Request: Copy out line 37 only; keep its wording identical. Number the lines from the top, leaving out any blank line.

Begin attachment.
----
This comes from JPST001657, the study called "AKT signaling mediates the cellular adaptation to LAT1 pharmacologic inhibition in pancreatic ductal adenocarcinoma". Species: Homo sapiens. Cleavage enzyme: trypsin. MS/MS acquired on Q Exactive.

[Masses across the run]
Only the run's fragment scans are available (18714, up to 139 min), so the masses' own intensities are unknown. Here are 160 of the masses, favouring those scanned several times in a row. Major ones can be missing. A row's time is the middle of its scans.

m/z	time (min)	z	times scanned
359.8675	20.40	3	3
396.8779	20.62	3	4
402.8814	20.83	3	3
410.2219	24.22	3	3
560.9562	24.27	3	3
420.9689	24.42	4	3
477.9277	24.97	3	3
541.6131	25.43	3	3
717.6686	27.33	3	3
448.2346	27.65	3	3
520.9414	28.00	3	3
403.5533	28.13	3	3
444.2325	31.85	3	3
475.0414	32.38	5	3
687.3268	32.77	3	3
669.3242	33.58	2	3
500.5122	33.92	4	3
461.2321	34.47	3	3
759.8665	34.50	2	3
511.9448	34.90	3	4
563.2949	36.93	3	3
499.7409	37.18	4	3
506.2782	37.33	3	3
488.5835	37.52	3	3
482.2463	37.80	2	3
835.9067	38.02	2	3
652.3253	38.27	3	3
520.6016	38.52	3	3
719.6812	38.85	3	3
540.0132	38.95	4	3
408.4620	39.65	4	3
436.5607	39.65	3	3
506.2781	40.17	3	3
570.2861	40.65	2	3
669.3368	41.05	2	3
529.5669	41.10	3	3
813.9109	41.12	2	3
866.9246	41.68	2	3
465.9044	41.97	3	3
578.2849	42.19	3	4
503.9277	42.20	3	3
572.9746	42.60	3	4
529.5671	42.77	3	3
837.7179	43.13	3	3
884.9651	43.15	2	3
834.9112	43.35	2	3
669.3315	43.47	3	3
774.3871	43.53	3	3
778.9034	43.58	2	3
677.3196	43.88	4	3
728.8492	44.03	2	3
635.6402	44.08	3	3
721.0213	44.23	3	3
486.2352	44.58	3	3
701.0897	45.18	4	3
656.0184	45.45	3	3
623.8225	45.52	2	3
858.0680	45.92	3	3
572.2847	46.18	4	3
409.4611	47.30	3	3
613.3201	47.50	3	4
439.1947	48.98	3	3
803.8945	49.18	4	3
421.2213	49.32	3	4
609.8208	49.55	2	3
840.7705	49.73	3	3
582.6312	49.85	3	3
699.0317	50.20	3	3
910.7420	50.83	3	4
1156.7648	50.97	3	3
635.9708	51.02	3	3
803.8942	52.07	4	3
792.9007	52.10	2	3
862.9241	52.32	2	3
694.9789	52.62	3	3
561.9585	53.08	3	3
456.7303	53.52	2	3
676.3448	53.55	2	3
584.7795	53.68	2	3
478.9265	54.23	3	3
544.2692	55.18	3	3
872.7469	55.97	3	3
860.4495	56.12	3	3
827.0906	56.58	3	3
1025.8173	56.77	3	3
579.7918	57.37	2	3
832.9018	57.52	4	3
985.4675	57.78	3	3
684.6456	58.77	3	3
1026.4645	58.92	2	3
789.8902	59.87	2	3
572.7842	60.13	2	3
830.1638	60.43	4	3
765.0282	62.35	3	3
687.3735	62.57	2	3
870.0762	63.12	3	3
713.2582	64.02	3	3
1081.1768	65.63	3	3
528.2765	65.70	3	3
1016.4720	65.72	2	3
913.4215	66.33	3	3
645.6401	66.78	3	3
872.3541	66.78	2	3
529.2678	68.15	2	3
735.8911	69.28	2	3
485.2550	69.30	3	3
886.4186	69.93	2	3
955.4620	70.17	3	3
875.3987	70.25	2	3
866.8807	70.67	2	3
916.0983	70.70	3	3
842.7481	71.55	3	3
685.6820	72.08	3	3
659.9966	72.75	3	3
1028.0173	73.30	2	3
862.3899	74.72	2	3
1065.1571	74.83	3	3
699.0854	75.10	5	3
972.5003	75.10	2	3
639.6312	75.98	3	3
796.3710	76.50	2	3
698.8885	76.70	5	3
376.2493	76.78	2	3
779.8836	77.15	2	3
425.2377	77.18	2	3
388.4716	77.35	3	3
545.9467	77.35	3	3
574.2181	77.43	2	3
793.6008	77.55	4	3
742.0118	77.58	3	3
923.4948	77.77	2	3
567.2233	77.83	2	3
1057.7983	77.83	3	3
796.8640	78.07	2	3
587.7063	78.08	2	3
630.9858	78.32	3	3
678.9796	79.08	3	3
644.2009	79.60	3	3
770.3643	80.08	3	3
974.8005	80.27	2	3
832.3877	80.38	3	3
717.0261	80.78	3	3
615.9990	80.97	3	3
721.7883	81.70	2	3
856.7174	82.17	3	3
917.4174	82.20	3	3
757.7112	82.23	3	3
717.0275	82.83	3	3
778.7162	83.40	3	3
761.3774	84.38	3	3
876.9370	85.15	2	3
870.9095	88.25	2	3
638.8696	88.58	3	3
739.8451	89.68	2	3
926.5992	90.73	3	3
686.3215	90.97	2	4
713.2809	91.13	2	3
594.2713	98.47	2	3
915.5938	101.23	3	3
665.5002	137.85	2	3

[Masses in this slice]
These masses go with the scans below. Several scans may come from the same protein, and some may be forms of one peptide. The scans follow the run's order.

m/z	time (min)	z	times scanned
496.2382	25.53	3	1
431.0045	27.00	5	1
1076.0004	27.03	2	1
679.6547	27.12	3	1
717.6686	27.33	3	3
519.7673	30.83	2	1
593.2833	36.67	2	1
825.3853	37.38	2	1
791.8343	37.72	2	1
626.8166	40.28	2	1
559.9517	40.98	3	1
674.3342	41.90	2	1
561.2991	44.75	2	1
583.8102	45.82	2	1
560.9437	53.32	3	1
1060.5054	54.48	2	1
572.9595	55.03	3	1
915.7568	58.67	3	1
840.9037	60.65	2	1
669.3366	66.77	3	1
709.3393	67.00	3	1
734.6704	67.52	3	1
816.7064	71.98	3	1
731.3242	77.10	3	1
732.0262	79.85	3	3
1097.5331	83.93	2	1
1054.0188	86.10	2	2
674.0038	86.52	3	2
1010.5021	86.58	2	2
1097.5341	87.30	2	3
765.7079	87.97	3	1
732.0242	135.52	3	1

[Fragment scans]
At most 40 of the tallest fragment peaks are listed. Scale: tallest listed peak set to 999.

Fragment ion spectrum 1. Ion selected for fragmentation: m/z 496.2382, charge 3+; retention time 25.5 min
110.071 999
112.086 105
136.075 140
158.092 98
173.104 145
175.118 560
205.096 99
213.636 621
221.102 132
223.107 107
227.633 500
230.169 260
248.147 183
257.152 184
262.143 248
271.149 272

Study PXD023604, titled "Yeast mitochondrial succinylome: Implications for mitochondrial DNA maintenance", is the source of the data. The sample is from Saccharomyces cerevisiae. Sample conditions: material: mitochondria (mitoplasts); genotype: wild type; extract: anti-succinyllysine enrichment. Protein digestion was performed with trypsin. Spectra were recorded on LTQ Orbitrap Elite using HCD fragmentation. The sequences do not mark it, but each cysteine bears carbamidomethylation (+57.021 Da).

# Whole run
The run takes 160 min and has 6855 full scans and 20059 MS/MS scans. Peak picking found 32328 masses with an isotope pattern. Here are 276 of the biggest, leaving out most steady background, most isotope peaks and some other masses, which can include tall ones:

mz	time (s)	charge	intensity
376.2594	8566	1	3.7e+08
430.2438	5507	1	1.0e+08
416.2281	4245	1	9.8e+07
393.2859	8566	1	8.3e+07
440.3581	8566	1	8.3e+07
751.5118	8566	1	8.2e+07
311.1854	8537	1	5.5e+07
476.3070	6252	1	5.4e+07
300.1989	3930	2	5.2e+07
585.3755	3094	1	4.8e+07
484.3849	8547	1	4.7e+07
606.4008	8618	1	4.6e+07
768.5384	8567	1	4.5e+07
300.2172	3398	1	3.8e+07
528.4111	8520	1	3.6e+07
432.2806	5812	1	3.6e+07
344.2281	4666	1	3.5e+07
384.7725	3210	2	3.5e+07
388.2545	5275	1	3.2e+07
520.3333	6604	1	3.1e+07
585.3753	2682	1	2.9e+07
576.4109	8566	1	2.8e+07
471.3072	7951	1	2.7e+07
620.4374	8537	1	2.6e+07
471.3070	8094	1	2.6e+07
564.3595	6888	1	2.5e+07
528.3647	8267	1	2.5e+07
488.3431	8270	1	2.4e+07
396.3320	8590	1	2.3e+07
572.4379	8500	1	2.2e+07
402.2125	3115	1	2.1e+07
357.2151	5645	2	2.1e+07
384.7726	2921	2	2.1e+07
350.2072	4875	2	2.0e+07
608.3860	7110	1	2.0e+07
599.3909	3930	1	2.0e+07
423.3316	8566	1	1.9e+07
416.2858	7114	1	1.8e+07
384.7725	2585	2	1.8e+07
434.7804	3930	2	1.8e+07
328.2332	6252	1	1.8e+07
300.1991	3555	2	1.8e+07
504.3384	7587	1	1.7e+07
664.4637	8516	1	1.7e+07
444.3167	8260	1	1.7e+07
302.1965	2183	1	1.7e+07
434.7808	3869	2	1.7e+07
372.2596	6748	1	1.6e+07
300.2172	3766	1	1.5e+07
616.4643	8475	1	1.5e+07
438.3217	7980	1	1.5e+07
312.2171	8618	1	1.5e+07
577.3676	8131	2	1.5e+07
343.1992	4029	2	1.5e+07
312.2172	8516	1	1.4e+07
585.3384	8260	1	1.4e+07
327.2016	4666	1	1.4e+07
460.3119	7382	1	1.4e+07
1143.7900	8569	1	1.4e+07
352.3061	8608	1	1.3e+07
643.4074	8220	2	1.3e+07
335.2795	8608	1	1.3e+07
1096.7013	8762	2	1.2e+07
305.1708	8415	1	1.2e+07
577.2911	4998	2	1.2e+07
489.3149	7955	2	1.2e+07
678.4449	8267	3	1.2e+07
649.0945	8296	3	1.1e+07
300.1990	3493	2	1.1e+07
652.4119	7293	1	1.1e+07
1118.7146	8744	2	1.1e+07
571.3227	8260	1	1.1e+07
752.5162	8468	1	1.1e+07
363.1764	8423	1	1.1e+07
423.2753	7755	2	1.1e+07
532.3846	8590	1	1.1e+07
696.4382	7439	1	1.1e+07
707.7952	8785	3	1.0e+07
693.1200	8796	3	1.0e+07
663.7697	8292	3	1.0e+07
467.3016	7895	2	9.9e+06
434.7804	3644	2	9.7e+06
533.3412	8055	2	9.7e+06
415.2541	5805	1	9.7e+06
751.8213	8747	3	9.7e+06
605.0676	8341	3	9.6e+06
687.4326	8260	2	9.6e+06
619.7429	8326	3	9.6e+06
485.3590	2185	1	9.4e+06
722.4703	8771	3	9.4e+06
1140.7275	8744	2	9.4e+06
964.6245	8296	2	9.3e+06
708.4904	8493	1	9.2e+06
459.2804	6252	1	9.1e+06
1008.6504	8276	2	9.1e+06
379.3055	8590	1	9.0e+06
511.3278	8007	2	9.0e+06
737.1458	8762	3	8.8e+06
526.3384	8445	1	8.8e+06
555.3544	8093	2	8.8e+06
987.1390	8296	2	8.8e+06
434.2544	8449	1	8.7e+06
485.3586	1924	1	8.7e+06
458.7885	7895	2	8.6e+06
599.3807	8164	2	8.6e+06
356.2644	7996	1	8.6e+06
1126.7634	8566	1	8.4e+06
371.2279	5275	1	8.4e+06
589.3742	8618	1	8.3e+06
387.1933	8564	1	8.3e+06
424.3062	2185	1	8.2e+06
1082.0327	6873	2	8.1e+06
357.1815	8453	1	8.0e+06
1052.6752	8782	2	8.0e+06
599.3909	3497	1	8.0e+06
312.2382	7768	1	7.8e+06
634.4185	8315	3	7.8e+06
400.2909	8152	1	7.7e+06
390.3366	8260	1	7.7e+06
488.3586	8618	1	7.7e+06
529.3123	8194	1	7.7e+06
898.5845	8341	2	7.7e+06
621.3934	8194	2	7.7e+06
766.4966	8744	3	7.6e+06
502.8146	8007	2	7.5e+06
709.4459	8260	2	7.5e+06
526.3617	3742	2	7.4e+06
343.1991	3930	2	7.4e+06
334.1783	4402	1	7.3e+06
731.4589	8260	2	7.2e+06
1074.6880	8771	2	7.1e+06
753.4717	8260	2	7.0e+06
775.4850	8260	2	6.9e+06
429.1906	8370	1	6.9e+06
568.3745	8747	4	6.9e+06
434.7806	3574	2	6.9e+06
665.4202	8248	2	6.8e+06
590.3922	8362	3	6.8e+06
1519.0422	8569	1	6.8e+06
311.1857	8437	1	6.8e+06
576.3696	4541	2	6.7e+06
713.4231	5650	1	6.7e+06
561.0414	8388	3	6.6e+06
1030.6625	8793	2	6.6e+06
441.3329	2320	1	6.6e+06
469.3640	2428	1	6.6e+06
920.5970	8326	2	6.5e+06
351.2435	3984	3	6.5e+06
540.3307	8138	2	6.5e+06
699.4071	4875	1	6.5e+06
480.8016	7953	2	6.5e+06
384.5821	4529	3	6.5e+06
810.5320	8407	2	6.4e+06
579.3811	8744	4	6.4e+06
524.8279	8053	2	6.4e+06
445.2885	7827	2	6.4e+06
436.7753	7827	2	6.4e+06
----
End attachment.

506.2781	40.17	3	3